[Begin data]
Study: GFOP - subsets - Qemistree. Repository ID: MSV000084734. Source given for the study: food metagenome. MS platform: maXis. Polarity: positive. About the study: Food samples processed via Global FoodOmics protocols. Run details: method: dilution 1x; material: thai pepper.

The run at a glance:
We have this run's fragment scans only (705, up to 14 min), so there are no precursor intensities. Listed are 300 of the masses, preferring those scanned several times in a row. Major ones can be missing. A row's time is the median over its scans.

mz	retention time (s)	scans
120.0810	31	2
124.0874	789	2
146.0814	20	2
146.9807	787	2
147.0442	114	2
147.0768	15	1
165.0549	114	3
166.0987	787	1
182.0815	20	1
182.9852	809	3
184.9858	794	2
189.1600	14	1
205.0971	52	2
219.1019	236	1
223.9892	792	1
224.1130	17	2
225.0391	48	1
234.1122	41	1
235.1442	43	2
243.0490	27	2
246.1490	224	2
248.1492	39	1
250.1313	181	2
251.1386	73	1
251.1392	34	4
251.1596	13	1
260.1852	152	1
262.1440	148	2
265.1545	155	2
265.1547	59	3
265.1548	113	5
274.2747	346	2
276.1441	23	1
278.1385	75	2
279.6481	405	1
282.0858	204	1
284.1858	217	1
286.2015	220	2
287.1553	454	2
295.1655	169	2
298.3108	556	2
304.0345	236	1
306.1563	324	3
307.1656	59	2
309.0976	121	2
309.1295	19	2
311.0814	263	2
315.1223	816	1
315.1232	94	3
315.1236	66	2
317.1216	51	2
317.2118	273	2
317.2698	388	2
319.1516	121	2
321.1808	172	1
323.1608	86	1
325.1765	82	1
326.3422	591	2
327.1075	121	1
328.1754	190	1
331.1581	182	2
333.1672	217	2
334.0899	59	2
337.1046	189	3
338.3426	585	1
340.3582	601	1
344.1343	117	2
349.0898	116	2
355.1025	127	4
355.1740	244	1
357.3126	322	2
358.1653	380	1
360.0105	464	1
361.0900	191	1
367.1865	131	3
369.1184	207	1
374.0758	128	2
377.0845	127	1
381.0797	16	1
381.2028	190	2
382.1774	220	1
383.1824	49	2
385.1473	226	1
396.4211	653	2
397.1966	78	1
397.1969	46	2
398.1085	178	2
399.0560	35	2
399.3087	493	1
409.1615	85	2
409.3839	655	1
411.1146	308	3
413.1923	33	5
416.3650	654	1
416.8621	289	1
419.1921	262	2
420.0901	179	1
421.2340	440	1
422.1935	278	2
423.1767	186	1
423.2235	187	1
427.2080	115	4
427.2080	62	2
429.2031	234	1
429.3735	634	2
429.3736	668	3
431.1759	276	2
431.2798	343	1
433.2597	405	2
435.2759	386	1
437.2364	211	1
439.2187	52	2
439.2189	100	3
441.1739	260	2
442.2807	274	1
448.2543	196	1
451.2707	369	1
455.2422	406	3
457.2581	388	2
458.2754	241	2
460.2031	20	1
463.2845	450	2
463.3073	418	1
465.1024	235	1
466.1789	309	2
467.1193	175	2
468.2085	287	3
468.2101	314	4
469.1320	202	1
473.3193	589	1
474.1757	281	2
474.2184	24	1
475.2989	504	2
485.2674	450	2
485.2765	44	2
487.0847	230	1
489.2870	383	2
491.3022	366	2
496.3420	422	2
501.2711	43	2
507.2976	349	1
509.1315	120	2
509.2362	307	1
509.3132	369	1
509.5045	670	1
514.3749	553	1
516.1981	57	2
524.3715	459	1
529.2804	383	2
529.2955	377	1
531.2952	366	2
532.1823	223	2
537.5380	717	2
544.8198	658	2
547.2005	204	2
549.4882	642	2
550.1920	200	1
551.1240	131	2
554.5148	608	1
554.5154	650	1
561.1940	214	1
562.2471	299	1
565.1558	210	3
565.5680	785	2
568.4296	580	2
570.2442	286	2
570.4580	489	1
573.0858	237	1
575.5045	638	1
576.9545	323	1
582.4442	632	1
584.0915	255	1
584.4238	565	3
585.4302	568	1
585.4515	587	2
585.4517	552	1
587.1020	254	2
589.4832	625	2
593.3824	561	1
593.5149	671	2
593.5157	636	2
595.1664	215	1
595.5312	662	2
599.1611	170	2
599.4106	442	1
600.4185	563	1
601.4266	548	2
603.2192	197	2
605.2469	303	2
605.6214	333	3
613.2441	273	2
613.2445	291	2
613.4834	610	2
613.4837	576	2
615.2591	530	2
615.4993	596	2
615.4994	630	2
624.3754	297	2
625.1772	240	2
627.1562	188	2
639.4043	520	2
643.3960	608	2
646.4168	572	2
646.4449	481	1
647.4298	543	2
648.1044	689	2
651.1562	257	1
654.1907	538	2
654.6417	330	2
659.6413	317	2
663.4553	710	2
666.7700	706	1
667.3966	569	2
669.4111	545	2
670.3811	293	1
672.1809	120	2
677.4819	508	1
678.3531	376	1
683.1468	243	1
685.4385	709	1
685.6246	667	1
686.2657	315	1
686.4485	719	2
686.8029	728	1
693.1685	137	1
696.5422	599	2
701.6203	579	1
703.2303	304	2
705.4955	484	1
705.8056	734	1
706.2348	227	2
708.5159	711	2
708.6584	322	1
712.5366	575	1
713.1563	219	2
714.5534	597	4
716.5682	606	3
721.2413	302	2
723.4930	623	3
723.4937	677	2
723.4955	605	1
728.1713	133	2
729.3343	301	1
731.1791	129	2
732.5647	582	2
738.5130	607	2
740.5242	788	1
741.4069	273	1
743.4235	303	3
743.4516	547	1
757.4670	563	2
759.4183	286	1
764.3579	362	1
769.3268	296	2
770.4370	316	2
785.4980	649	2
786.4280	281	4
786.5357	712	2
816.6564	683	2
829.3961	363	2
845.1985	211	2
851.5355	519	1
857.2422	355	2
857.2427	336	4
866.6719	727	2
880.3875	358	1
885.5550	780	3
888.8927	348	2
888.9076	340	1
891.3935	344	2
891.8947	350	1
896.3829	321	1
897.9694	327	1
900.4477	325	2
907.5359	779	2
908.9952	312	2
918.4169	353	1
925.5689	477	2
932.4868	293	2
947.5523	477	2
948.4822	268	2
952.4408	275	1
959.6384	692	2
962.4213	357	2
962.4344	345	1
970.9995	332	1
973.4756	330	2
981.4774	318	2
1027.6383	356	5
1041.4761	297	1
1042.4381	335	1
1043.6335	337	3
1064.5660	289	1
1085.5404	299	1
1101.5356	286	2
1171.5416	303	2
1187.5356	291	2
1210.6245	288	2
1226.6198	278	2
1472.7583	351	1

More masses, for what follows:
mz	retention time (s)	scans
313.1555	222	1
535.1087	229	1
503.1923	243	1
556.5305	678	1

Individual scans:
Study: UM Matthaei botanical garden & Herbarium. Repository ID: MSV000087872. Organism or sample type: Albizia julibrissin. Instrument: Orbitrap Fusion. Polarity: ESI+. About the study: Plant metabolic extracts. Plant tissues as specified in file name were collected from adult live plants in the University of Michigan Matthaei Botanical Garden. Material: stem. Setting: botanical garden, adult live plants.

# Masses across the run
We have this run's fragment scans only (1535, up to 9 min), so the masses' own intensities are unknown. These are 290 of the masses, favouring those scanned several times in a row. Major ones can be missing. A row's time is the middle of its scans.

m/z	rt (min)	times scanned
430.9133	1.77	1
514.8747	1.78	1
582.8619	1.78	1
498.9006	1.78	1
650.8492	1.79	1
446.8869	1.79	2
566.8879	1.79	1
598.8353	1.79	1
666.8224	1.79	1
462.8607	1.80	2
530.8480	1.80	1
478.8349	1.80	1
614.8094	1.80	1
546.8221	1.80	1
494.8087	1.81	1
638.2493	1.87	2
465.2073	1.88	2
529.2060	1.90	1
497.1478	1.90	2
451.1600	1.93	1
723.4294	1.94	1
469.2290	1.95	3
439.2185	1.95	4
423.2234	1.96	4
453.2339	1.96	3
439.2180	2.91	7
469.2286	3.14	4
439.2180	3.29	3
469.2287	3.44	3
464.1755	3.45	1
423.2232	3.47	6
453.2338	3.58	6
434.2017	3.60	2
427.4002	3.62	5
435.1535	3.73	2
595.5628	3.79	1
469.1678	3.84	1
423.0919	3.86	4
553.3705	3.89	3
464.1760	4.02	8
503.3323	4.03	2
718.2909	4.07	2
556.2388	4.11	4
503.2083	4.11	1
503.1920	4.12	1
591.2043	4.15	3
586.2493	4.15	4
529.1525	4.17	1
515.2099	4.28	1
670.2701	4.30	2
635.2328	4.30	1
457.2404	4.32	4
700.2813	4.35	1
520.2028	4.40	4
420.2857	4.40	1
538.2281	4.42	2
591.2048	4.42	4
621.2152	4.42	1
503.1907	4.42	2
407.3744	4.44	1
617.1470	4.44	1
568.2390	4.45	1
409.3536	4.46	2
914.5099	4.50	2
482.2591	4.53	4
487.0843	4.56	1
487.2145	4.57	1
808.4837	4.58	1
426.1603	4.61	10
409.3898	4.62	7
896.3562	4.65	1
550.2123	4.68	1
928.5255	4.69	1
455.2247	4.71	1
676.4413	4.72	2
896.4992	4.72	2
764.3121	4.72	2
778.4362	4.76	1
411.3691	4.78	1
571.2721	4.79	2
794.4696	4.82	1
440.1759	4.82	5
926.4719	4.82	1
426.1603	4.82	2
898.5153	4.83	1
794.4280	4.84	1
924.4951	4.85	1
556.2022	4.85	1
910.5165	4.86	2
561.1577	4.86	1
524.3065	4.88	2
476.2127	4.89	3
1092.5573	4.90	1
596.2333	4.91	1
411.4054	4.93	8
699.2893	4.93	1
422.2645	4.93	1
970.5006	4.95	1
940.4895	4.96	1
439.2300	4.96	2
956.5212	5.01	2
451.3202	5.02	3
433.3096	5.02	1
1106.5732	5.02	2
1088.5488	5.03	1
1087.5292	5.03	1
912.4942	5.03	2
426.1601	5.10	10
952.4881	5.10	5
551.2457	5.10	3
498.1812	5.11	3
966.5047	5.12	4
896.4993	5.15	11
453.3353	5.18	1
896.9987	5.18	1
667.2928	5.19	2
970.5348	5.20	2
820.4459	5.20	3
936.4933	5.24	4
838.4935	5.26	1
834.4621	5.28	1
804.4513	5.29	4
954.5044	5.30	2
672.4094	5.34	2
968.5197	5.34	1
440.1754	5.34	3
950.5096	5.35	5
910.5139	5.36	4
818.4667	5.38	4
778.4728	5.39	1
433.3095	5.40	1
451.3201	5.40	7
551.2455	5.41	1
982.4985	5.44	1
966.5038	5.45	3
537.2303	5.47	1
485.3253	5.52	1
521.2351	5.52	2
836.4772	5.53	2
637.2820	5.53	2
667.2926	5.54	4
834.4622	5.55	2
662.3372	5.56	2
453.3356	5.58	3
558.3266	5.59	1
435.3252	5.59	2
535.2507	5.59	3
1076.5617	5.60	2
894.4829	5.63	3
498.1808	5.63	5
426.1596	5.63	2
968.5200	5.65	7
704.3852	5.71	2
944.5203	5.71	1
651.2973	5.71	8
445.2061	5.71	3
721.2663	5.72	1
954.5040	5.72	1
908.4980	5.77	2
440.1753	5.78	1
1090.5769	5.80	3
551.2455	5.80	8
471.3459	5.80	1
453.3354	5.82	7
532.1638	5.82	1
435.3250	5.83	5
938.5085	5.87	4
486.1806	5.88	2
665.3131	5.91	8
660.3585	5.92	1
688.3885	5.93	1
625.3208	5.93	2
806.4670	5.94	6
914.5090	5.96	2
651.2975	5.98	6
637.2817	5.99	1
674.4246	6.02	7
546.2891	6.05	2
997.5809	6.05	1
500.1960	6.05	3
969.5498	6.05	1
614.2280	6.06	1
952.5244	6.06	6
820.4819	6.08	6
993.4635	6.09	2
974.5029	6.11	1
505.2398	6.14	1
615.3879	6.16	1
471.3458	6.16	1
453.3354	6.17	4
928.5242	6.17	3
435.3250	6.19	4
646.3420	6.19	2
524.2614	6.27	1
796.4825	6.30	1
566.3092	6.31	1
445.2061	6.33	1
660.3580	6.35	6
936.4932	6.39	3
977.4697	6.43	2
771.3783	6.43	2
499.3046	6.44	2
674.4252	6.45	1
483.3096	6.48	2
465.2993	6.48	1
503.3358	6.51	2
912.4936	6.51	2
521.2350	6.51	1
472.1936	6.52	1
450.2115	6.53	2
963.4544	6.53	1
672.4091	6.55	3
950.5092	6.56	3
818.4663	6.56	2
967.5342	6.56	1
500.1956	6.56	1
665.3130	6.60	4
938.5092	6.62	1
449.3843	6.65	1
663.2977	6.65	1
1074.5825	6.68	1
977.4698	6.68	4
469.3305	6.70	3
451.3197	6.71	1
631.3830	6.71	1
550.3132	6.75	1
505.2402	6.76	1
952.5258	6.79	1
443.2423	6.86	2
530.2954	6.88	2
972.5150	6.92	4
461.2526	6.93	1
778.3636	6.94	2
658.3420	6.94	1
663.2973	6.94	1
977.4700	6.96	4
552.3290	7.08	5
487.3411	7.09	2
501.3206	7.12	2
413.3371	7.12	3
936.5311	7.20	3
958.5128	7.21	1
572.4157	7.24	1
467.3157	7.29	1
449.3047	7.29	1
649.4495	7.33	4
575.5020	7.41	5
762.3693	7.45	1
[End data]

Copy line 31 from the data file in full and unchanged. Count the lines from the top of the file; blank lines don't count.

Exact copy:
260.1852	152	1